A Refugee Law Office Weighs in on the Issue
In July 2013, former immigration minister Jason Kenney vowed to resettle 1,300 Syrian refugees into Canada by the end of the following year (1,100 were to be resettled by the private sector, while the government vowed to look after 200). The promise stemmed from one of the world’s biggest refugee crises (there are now 3.8 million Syrian refugees, making them the largest refugee population in the world and an estimated 11 million Syrians have been displaced from their homes since the county erupted in civil war in March 2011) and a plead from the United Nations for Canada’s assistance. Though immigration lawyers in Canada and almost every refugee law office took the promise with good faith, by November 2014 (one month away from the promised deadline) less than 500 refugees had been settled, a fact that generated much criticism from the public. It was not until March 2015 that the 2013 promise was finally met.
One of the explanations the Citizenship and Immigration department gave for the 2013 refugee resettlement delay was insufficient funding (according to the department the refugee resettlement assistance program’s budget is $54.9 million). As a result, many immigration lawyers in Canada and refugee law offices alike were surprised when, in January of this year, the government and new immigration minister, Chris Alexander, extended the promise to include 10,000 refugees over the next three years (the current promised date falls at the end of 2017). Of the 10,000 refugees, the government has promised to sponsor 40 percent while the remaining 60 percent will be taken care of by the private sector.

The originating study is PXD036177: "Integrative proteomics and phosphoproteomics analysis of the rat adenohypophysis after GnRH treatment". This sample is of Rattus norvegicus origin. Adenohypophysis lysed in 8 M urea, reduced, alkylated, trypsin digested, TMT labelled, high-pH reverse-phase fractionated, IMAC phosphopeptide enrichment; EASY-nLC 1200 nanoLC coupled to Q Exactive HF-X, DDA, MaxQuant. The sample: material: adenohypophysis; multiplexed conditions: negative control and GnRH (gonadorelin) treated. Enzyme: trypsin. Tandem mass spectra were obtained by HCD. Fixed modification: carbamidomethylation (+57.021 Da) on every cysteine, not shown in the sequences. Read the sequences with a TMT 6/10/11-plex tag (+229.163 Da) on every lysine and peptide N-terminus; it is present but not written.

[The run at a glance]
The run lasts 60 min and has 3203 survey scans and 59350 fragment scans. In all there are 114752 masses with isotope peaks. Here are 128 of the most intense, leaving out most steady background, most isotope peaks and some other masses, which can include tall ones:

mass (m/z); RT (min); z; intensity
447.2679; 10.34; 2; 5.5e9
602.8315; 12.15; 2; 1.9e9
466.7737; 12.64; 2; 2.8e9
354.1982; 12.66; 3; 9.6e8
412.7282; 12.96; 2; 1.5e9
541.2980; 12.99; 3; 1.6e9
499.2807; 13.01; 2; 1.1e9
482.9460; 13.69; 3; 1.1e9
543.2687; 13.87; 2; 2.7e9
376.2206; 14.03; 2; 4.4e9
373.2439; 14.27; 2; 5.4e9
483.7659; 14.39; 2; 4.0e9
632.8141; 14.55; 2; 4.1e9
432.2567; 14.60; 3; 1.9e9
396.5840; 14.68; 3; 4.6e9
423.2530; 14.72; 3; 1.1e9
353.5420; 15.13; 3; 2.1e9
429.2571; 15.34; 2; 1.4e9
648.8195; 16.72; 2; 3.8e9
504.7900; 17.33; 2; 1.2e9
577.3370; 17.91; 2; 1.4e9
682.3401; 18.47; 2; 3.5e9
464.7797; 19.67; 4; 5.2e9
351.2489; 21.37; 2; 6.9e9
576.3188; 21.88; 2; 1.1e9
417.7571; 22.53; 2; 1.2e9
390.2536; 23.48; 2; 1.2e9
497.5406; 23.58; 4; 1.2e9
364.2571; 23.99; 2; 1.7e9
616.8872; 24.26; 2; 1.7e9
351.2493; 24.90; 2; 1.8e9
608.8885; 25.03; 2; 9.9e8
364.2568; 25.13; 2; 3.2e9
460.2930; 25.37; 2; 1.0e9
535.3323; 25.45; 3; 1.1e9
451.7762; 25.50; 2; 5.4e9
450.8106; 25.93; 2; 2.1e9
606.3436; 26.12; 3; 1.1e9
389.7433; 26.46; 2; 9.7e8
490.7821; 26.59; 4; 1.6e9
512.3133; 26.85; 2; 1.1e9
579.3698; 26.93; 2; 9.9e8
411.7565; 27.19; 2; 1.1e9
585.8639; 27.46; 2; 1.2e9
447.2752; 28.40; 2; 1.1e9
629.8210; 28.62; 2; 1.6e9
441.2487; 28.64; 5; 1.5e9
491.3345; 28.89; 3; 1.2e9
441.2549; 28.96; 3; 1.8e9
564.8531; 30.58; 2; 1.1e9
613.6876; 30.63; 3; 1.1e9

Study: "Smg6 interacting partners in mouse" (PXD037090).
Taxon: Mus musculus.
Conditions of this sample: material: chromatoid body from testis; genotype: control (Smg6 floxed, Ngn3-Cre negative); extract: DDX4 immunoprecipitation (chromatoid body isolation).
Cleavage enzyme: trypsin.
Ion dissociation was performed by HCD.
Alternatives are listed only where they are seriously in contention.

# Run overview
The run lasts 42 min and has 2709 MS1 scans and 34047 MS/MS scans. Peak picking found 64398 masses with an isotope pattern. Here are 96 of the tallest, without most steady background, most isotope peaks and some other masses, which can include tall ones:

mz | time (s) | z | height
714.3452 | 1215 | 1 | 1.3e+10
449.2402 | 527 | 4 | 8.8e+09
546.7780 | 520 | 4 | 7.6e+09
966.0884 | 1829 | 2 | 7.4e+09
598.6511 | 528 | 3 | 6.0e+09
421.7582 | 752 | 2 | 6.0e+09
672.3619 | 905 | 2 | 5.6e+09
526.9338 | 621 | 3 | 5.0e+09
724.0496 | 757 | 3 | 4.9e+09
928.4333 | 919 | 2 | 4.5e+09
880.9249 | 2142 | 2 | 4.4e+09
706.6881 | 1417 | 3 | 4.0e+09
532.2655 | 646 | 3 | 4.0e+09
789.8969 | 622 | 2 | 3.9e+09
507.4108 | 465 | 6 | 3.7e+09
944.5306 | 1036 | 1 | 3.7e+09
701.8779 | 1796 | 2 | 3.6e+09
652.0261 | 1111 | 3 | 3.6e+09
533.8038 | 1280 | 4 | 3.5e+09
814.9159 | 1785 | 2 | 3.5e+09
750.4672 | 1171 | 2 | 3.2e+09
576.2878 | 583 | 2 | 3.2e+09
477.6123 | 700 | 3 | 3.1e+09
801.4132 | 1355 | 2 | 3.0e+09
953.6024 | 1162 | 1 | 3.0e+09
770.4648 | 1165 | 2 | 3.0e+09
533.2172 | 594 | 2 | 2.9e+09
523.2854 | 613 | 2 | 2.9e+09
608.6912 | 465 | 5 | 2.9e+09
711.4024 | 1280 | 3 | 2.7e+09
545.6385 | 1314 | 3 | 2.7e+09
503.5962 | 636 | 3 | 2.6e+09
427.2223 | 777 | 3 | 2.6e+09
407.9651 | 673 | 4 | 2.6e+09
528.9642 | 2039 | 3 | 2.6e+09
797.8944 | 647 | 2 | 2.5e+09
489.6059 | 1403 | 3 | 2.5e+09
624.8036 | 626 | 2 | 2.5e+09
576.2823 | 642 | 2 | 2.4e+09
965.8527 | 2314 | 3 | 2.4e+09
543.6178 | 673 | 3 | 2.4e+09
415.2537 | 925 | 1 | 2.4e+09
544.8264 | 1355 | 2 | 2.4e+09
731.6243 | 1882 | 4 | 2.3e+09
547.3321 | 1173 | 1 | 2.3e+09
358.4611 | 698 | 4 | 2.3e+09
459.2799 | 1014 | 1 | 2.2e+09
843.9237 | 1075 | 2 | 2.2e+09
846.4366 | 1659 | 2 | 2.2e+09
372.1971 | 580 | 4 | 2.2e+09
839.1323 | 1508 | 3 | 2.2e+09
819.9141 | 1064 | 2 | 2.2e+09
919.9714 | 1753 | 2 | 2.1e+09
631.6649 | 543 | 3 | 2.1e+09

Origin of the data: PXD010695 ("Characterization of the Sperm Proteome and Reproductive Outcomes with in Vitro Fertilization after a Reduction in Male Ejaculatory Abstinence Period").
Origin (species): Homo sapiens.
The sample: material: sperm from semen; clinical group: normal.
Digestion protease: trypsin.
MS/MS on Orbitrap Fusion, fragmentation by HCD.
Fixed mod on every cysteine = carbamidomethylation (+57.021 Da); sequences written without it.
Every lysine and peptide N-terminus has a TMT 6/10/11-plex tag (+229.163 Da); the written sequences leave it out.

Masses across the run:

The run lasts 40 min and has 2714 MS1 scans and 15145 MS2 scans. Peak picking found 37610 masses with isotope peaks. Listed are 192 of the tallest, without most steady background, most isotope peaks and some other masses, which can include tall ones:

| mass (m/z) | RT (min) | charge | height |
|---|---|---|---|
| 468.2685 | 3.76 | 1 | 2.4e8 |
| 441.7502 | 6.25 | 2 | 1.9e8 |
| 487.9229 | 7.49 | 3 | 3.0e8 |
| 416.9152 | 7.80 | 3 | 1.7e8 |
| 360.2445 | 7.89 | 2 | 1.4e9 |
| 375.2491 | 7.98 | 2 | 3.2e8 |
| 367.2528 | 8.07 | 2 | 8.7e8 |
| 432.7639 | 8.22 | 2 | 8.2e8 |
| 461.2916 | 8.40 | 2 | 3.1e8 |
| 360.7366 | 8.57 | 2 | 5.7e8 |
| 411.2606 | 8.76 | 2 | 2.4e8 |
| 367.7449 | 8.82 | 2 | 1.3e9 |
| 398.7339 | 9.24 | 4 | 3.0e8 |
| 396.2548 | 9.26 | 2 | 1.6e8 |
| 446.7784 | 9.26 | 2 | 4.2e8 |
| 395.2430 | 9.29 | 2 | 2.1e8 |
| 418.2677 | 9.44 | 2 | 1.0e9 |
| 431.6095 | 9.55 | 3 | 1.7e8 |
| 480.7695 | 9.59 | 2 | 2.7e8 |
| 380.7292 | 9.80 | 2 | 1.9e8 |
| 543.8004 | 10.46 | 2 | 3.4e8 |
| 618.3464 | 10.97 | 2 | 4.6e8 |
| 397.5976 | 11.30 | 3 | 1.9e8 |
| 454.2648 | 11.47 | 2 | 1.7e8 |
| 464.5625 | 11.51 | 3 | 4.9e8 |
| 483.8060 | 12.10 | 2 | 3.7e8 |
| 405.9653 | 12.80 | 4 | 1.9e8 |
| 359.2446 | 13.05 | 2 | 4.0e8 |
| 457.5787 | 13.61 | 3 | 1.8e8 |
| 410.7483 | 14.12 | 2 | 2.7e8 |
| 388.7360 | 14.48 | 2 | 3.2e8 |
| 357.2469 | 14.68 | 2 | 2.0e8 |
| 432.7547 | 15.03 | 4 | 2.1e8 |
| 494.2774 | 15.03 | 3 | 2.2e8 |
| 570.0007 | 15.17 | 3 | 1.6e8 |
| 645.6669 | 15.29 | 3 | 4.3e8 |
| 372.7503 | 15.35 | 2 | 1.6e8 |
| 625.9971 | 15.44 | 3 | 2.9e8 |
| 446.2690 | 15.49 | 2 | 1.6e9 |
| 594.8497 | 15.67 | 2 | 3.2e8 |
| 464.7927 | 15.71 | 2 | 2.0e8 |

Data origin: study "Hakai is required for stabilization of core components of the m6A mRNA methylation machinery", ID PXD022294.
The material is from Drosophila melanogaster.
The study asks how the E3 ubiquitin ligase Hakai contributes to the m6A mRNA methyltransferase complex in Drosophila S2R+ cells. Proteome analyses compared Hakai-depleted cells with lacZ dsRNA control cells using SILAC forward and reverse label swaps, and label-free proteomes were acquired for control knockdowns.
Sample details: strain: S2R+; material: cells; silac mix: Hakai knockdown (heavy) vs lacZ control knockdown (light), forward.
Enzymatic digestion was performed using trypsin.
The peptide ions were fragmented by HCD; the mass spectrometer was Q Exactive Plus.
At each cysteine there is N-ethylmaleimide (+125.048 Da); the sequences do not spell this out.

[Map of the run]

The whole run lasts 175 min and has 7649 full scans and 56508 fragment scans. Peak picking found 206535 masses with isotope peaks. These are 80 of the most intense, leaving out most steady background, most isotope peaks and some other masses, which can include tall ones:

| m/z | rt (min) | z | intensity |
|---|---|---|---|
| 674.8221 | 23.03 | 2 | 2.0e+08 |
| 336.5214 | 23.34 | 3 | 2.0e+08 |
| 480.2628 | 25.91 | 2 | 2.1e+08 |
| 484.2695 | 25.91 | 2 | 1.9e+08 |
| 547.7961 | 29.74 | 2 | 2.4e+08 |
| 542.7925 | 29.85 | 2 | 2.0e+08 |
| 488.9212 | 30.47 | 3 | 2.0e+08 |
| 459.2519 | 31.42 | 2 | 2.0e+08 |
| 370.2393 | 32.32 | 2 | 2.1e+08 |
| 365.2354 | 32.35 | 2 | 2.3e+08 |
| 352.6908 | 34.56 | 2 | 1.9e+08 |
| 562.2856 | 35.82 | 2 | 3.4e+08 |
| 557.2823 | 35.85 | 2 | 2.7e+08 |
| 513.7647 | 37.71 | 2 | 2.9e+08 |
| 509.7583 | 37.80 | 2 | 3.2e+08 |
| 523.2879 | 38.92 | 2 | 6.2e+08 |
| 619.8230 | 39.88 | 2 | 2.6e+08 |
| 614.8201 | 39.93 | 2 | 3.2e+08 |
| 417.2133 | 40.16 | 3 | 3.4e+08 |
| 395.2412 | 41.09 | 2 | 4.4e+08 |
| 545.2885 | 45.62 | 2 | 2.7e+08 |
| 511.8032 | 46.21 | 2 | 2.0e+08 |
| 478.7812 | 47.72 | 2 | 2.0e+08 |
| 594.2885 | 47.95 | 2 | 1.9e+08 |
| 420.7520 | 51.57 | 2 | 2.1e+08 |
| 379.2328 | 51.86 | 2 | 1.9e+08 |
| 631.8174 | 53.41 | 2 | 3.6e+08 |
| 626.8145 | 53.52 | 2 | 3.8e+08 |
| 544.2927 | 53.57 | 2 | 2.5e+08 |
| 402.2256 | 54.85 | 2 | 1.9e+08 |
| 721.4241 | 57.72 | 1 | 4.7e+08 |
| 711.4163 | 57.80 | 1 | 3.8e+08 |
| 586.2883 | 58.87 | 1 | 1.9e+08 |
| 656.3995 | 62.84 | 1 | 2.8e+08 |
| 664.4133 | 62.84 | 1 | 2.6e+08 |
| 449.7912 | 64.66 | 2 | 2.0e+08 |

It’s been eight months since the government’s commitment and the answer every refugee law office wants to know is how much of this new quota has been met. Though the media and immigration lawyers in Canada have asked for a public answer, the government has stated they will only release the numbers to those who file a request for access to the information and pay a fee.
The government’s apparent lack of transparency on this issue, especially right on the heels of the delayed 2013 commitment, has immigration lawyers, refugee law offices and the public demanding answers. Several big media sources, who believe the public has a right to this updated information, have already spoken out on the subject.
For more information and advice on refugee resettlement in Canada, book a consultation with an experienced refugee law office today.